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What is a Disaster? An Ecological-Symbolic Approach to Resolving the Definitional Debate

What is a Disaster? An Ecological-Symbolic Approach to Resolving the Definitional Debate The definition of disaster remains a contested issue in sociology. Two contrasting definitions vie for attention: the generic and the event-quality. One definition ignores the physical dimension of disaster, focusing exclusively on social consequences. Another definition includes physical dimensions, but proponents of this approach cannot agree on just what physical features to include. This essay evaluates these two definitions, suggesting the strengths and limitations of each. It offers a third definitional strategy that adds an environmental and symbolic dimension to the event-quality definition. We offer this ecological-symbolic approach as a necessary corrective to the limitations of both the generic and the event-quality definitions. A concluding section demonstrates the utility of this third perspective by applying it to an important discussion in disaster research http://www.deepdyve.com/assets/images/DeepDyve-Logo-lg.png International Journal of Mass Emergencies & Disasters SAGE

What is a Disaster? An Ecological-Symbolic Approach to Resolving the Definitional Debate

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References (10)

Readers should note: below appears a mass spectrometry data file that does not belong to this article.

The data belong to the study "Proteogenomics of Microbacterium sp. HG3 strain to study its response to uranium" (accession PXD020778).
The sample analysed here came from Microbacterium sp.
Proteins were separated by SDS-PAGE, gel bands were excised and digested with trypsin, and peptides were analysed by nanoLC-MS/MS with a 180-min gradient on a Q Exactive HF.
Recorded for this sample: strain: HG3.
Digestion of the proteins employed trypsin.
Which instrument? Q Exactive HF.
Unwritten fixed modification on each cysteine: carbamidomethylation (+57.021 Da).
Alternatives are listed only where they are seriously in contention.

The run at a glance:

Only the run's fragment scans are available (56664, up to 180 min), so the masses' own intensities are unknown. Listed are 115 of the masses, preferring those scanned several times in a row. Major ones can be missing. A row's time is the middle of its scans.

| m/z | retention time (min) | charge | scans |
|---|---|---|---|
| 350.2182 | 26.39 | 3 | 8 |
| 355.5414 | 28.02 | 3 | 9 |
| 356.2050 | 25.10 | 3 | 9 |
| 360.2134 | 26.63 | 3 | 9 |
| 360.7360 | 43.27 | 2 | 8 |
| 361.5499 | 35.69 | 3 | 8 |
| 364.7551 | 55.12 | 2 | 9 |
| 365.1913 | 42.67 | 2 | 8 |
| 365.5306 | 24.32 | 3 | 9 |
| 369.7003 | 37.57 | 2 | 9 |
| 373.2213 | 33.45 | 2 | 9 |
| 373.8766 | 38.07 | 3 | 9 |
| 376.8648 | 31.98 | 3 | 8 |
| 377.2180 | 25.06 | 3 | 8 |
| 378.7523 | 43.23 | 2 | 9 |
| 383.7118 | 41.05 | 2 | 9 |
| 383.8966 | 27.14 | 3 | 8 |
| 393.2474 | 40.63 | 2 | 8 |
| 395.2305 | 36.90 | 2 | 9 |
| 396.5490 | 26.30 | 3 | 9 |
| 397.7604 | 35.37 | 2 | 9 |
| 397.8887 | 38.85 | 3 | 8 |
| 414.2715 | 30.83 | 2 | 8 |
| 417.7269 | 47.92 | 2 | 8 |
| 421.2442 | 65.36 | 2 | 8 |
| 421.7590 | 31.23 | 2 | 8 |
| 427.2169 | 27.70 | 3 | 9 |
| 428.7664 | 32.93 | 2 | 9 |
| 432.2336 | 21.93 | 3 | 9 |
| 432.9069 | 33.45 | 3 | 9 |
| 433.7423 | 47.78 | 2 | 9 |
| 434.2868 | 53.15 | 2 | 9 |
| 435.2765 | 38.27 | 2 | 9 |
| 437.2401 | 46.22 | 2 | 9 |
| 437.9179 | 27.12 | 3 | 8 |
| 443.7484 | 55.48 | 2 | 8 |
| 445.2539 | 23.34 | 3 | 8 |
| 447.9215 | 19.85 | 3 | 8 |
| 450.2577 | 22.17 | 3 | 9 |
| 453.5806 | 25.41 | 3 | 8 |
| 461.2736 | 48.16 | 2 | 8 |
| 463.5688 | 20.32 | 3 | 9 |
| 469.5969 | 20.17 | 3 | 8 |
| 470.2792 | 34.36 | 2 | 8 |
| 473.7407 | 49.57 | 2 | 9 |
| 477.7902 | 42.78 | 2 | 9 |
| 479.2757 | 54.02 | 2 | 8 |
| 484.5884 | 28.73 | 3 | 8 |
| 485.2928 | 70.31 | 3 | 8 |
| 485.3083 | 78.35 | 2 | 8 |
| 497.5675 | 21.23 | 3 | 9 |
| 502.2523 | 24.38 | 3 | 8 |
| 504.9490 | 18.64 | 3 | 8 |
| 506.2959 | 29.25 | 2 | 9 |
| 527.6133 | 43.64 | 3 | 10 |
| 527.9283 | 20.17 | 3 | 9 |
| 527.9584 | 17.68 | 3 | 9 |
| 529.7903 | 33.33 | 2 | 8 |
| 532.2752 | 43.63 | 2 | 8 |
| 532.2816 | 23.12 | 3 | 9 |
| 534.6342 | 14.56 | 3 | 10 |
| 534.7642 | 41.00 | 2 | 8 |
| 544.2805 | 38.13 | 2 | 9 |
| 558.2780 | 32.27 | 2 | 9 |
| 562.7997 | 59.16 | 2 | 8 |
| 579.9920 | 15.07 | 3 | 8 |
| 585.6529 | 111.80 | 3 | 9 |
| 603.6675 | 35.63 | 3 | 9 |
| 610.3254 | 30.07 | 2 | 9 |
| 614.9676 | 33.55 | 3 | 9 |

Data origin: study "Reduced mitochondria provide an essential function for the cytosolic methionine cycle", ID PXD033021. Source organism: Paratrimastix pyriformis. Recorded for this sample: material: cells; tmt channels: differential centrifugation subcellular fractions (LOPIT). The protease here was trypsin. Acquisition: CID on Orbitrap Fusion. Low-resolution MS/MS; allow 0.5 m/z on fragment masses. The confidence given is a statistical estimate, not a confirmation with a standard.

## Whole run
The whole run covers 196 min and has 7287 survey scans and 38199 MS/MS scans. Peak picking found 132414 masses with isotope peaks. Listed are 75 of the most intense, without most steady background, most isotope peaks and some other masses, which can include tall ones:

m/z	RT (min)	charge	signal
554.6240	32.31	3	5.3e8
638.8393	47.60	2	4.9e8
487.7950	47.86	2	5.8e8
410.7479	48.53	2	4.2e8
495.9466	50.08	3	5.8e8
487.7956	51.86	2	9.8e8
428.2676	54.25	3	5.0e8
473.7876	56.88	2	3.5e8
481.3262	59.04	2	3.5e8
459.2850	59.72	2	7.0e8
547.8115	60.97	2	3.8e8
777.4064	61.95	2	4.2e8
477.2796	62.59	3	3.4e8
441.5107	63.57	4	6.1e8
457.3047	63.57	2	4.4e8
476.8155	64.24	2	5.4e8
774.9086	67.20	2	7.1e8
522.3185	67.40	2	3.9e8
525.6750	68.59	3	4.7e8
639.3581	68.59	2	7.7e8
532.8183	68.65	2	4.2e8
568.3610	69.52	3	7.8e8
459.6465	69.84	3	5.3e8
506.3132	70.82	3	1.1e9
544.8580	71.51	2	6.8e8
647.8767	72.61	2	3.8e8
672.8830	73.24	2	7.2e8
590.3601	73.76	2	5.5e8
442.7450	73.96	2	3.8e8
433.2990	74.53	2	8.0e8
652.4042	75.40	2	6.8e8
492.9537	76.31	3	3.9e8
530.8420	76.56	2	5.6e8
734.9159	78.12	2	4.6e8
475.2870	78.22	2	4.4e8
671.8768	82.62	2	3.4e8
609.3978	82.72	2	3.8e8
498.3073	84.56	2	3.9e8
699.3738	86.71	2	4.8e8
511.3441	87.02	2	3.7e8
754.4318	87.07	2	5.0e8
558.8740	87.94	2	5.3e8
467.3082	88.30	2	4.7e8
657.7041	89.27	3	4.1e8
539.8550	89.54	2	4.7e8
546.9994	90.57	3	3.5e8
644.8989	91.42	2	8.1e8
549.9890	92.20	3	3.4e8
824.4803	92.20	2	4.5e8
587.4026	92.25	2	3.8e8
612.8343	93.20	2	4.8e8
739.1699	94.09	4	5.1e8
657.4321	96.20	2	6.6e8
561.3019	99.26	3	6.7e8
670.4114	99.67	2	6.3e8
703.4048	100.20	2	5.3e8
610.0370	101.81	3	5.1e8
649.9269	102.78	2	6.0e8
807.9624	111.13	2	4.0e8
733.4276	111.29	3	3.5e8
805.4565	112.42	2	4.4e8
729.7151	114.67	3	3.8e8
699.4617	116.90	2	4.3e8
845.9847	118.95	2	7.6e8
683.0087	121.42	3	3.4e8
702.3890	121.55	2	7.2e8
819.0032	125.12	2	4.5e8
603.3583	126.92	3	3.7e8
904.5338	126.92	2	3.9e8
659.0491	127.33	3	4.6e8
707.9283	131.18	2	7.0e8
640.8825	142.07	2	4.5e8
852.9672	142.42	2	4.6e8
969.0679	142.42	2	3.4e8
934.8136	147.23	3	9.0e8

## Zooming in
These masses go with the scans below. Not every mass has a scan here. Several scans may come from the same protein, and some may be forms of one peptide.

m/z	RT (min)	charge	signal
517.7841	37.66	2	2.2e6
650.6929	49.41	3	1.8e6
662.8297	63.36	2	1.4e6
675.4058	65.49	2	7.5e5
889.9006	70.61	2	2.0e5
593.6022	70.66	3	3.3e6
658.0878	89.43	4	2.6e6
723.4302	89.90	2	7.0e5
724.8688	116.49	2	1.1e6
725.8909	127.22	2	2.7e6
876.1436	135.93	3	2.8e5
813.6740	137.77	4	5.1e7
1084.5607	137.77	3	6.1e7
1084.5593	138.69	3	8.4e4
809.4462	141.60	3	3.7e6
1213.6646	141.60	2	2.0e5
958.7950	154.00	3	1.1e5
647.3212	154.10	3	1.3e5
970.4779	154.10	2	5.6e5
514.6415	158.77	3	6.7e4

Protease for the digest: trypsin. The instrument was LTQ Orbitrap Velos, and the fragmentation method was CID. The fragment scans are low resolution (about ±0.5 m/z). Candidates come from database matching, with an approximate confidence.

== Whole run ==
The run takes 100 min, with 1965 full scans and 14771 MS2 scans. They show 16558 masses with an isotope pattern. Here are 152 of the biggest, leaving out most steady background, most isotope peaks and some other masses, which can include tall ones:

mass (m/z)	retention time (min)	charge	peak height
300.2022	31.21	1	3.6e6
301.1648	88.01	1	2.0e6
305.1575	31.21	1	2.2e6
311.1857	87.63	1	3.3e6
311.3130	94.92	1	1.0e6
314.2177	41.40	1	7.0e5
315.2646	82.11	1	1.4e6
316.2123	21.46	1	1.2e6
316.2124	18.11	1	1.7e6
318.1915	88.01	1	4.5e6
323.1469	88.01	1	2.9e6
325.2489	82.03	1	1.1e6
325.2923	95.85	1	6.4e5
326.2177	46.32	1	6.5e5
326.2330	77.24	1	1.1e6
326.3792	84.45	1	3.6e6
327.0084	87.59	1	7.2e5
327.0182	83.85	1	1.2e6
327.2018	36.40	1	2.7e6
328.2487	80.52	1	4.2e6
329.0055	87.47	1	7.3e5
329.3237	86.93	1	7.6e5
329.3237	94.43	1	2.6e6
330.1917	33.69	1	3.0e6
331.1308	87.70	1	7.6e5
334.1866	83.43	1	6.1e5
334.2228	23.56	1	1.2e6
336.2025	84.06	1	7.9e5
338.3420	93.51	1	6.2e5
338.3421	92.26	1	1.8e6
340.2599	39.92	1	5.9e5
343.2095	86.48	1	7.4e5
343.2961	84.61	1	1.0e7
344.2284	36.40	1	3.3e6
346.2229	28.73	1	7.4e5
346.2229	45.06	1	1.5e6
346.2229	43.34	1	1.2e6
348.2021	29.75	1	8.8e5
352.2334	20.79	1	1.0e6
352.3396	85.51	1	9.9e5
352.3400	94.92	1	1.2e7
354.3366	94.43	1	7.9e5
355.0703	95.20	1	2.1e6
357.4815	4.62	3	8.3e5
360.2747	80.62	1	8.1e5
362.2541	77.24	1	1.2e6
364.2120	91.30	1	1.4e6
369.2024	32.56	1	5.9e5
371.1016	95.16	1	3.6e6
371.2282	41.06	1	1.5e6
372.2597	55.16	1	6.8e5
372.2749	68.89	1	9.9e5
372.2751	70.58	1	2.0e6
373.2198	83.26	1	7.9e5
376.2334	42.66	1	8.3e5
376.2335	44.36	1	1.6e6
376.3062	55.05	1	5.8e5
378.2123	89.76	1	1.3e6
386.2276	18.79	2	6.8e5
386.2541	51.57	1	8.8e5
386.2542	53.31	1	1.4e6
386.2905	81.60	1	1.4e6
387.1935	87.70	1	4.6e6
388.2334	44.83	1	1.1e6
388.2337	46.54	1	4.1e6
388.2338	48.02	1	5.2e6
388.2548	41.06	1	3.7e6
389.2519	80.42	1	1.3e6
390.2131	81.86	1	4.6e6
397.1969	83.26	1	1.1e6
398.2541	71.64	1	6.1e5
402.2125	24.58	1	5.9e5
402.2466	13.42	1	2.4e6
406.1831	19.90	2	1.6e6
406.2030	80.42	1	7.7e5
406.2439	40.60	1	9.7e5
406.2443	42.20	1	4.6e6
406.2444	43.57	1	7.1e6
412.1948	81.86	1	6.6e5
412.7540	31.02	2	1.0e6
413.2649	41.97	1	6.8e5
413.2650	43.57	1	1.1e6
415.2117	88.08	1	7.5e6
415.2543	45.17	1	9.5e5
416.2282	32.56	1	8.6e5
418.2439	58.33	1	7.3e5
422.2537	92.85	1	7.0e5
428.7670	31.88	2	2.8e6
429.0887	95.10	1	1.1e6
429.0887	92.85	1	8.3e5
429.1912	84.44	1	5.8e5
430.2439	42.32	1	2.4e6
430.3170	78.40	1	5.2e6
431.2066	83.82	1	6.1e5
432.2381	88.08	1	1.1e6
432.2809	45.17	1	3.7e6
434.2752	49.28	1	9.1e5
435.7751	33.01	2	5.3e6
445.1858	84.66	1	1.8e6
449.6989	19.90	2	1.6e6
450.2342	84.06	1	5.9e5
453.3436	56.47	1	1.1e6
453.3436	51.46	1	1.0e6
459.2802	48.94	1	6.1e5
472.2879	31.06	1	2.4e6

Publisher
SAGE
Copyright
© 1991 SAGE Publications
ISSN
0280-7270
eISSN
2753-5703
DOI
10.1177/028072709100900304
Publisher site
See Article on Publisher Site

Abstract

The definition of disaster remains a contested issue in sociology. Two contrasting definitions vie for attention: the generic and the event-quality. One definition ignores the physical dimension of disaster, focusing exclusively on social consequences. Another definition includes physical dimensions, but proponents of this approach cannot agree on just what physical features to include. This essay evaluates these two definitions, suggesting the strengths and limitations of each. It offers a third definitional strategy that adds an environmental and symbolic dimension to the event-quality definition. We offer this ecological-symbolic approach as a necessary corrective to the limitations of both the generic and the event-quality definitions. A concluding section demonstrates the utility of this third perspective by applying it to an important discussion in disaster research

Journal

International Journal of Mass Emergencies & DisastersSAGE

Published: Nov 1, 1991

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